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FDA Drug Safety Communication: FDA restricts use of prescription codeine pain and cough medicines and tramadol pain medicines in children; recommends against use in breastfeeding women

[4-20-2017]The Food and Drug Administration (FDA) is restricting the use of codeine and tramadol medicines in children. Codeine is approved to treat pain and cough, and tramadol is approved to treat pain. These medicines carry serious risks, including slowed or difficult breathing and death, which appear to be a greater risk in children younger than 12 years, and should not be used in these children. These medicines should also be limited in some older children. Single-ingredient codeine and all tramadol-containing products are FDA-approved only for use in adults. We are also recommending against the use of codeine and tramadol medicines in breastfeeding mothers due to possible harm to their infants.

As a result, we are requiring several changes to the labels of all prescription medicines containing these drugs. These new actions further limit the use of these medicines beyond our 2013 restriction of codeine use in children younger than 18 years to treat pain after surgery to remove the tonsils and/or adenoids. We are now adding:

Caregivers and patients should always read the label on prescription bottles to find out if a medicine contains codeine or tramadol. You can also ask your child's health care provider or a pharmacist. Watch closely for signs of breathing problems in a child of any age who is taking these medicines or in infants exposed to codeine or tramadol through breastmilk. These signs include slow or shallow breathing, difficulty or noisy breathing, confusion, more than usual sleepiness, trouble breastfeeding, or limpness. If you notice any of these signs, stop giving the medicine and seek medical attention immediately by going to an emergency room or calling 911.

Health care professionals should be aware that tramadol and single-ingredient codeine medicines are FDA-approved only for use in adults. Consider recommending over-the-counter (OTC) or other FDA-approved prescription medicines for cough and pain management in children younger than 12 years and in adolescents younger than 18 years, especially those with certain genetic factors, obesity, or obstructive sleep apnea and other breathing problems. Cough is often secondary to infection, not serious, and usually will get better on its own so treatment may not be necessary.

Codeine and tramadol are a type of narcotic medicine called an opioid. Codeine is used to treat mild to moderate pain and also to reduce coughing. It is usually combined with other medicines, such as acetaminophen, in prescription pain medicines. It is frequently combined with other drugs in prescription and over-the-counter (OTC) cough and cold medicines. Tramadol is a prescription medicine approved only for use in adults to treat moderate to moderately severe pain. However, data show it is being used in children and adolescents despite the fact that it is not approved for use in these patients.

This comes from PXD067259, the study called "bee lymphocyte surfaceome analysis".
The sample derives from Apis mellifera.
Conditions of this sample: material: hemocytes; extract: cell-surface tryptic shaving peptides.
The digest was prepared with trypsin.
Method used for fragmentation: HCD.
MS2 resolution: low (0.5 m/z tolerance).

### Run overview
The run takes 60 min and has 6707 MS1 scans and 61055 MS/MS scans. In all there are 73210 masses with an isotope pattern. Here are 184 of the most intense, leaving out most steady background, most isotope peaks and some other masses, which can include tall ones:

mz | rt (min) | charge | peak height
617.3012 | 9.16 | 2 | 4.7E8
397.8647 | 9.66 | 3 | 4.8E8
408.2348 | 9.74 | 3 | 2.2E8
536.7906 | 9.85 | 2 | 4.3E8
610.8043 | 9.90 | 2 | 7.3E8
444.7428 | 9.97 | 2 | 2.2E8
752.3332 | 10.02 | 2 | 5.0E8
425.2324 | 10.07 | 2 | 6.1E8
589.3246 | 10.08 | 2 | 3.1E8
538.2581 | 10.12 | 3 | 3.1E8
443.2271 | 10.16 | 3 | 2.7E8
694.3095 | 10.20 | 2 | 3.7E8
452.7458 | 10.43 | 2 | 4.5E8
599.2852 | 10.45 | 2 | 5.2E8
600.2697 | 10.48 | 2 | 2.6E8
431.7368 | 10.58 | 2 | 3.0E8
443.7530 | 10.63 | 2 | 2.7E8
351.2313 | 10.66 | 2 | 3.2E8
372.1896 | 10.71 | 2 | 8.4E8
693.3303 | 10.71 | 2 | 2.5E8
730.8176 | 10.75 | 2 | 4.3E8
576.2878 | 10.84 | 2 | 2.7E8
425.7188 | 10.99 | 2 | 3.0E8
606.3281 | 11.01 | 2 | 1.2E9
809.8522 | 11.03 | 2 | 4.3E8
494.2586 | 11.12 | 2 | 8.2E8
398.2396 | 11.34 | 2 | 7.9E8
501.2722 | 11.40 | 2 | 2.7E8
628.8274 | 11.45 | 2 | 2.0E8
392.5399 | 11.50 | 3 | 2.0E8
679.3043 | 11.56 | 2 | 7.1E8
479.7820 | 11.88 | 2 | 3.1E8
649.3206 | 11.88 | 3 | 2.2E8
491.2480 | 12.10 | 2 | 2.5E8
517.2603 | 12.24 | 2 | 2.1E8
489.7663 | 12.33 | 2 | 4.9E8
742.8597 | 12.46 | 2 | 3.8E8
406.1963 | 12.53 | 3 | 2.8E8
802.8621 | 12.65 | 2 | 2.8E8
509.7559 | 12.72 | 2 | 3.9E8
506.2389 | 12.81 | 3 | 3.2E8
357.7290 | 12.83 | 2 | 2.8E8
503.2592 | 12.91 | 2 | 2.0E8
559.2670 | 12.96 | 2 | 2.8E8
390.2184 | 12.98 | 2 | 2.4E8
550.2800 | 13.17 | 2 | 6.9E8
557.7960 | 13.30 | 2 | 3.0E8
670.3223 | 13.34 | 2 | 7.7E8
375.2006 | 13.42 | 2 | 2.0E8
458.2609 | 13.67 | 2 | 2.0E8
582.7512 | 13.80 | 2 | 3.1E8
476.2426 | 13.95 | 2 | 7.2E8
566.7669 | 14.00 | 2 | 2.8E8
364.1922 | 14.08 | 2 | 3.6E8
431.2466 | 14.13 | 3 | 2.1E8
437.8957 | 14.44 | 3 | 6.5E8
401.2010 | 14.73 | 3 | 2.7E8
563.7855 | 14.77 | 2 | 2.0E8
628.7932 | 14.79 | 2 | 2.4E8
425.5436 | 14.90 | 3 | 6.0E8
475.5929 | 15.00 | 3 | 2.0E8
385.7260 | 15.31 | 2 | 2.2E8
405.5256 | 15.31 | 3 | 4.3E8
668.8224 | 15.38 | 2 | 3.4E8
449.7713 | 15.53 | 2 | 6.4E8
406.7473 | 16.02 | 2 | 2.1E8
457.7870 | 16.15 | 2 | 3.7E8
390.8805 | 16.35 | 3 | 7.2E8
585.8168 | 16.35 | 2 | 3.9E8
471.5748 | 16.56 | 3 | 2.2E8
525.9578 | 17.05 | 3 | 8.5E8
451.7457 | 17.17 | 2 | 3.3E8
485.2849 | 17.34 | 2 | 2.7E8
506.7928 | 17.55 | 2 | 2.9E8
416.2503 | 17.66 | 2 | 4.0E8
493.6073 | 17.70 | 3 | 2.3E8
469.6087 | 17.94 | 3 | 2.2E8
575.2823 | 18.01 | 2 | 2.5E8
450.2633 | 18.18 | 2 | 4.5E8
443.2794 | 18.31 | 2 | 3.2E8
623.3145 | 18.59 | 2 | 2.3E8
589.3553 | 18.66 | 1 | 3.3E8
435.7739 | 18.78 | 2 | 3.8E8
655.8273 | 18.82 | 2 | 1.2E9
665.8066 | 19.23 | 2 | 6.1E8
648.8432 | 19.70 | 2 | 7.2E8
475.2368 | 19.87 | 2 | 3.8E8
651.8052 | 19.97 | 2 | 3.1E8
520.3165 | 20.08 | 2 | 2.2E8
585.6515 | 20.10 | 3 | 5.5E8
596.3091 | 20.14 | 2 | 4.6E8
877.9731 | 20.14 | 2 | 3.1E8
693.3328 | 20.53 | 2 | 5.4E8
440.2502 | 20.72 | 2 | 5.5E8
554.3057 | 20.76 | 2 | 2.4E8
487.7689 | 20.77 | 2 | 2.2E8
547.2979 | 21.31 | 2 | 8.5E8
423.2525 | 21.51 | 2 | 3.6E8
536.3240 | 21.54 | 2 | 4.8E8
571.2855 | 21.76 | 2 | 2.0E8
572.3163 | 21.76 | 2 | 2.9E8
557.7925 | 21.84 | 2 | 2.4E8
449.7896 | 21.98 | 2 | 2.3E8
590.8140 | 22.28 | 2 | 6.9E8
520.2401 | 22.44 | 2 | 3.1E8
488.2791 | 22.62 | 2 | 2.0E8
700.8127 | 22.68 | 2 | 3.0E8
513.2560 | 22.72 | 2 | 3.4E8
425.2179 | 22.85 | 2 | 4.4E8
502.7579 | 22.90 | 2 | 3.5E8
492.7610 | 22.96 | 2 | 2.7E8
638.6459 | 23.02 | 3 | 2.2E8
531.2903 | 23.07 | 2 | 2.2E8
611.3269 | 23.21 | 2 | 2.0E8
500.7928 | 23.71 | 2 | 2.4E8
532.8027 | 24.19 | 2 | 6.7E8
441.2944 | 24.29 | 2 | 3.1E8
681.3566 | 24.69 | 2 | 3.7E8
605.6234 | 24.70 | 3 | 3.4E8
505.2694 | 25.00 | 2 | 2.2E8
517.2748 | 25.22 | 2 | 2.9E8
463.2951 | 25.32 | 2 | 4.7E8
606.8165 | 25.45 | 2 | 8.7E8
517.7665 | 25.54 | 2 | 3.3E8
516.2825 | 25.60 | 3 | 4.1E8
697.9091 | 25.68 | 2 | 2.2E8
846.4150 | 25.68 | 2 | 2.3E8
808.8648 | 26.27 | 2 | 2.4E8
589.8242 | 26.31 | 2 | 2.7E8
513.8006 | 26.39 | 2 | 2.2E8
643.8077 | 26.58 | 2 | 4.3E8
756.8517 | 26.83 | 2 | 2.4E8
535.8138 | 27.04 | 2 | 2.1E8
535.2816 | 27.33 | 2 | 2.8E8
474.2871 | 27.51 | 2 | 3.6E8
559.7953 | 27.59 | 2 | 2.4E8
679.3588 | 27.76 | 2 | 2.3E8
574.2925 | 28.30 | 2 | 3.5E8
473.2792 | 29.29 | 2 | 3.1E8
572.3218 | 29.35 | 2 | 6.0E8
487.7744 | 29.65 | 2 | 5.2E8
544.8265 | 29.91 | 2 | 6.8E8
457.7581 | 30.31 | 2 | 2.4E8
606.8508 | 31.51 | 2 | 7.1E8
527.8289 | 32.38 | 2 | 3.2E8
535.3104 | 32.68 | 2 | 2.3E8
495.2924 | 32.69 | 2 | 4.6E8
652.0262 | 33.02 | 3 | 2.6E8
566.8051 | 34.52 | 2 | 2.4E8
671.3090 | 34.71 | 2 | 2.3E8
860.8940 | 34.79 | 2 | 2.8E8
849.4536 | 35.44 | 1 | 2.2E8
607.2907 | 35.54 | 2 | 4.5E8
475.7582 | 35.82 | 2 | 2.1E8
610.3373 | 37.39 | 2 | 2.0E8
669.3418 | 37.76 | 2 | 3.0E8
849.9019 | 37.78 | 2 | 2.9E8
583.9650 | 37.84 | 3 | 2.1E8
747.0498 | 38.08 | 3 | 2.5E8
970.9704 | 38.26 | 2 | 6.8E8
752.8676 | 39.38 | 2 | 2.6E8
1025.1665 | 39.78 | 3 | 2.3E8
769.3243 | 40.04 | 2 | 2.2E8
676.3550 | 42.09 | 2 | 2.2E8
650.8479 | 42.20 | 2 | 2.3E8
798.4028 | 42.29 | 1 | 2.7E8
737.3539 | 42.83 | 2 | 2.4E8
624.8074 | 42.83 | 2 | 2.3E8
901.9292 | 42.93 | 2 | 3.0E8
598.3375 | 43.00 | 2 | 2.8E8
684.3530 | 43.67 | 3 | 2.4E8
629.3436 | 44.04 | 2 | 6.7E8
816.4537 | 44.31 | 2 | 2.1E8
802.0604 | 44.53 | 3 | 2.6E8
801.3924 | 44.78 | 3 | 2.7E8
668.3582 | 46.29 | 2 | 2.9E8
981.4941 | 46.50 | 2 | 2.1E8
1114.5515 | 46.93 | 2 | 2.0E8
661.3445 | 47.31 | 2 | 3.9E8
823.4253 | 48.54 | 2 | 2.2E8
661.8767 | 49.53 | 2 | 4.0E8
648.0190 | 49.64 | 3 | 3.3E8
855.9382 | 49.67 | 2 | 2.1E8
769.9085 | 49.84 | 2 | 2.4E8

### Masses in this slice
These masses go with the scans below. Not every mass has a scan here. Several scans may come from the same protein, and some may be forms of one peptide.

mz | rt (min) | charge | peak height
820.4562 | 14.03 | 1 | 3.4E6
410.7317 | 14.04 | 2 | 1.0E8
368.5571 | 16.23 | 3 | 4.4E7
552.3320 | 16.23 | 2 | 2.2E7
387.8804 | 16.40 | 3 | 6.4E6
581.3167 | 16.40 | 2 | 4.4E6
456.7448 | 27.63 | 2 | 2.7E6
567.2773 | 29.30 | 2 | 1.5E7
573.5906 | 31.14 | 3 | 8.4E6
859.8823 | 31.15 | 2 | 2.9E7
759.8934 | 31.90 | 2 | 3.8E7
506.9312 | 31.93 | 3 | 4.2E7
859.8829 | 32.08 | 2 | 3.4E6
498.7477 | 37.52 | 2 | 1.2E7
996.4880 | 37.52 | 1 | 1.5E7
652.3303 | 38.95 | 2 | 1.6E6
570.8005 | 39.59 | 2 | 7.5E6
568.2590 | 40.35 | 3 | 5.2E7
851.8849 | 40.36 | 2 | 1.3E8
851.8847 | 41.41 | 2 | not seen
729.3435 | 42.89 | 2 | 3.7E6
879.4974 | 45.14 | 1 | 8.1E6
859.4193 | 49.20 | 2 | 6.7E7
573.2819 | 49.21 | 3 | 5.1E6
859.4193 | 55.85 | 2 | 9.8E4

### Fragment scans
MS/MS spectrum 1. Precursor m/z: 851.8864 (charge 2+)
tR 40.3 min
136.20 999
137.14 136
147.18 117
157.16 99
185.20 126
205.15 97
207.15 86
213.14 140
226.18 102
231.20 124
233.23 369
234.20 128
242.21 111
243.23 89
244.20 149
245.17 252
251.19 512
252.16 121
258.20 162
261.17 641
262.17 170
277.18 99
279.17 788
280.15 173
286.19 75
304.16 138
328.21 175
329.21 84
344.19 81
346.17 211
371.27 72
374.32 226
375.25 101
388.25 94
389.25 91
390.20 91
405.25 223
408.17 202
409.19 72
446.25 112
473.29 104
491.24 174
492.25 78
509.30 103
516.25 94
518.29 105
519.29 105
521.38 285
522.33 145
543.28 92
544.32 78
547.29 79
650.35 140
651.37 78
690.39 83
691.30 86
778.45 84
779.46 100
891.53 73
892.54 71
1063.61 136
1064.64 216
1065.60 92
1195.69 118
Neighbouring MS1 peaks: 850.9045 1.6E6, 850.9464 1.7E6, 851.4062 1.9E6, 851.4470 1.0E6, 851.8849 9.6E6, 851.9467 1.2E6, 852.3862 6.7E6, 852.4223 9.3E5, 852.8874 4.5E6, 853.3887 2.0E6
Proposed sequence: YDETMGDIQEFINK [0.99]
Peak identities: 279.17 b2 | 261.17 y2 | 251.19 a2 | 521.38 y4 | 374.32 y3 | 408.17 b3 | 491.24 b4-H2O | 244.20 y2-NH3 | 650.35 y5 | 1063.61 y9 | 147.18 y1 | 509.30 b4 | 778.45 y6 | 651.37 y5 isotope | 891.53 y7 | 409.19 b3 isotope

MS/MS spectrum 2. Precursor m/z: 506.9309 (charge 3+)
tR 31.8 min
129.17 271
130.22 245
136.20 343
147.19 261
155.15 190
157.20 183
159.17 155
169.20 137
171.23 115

In early 2013, FDA added a Boxed Warning to the codeine drug label cautioning against prescribing codeine to children of any age to treat pain after surgery to remove tonsils or adenoids. We also issued Drug Safety Communications in July 2015 and September 2015 warning about the risk of serious breathing problems in some children who metabolized codeine and tramadol much faster to their active form than usual (called ultra-rapid metabolism), causing potentially dangerously high levels in their bodies too quickly. At that time, we said we would continue to evaluate this safety issue. As part of that safety review, the codeine-related safety issues were discussed at an FDA Advisory Committee meeting in December 2015

Our review of several decades of adverse event reports submitted to FDA* from January 1969 to May 2015 identified 64 cases of serious breathing problems, including 24 deaths, with codeine-containing medicines in children younger than 18 years. This includes only reports submitted to FDA, so there may be additional cases about which we are unaware. We also identified nine cases of serious breathing problems, including three deaths, with the use of tramadol in children younger than 18 years from January 1969 to March 2016 (see Data Summary). The majority of serious side effects with both codeine and tramadol occurred in children younger than 12 years, and some cases occurred after a single dose of the medicine.

In our review of the medical literature1-19 for data regarding codeine use during breastfeeding, we found numerous cases of excess sleepiness and serious breathing problems in breastfed infants, including one death. A review of the available medical literature4,5,23,24 for data regarding tramadol use during breastfeeding did not reveal any cases of adverse events. However, tramadol and its active form are also present in breast milk, and tramadol has the same risks associated with ultra-rapid metabolism as codeine.

We will continue to monitor this safety issue. We are considering additional regulatory action for the OTC codeine products that are available in some states. OTC codeine products are available in combination with other medicines for cough and cold symptoms. We are also considering an FDA Advisory Committee meeting to discuss the role of prescription opioid cough-and-cold medicines, including codeine, to treat cough in children.

We urge patients and health care professionals to report side effects involving codeine-and tramadol- containing medicines to the FDA MedWatch program.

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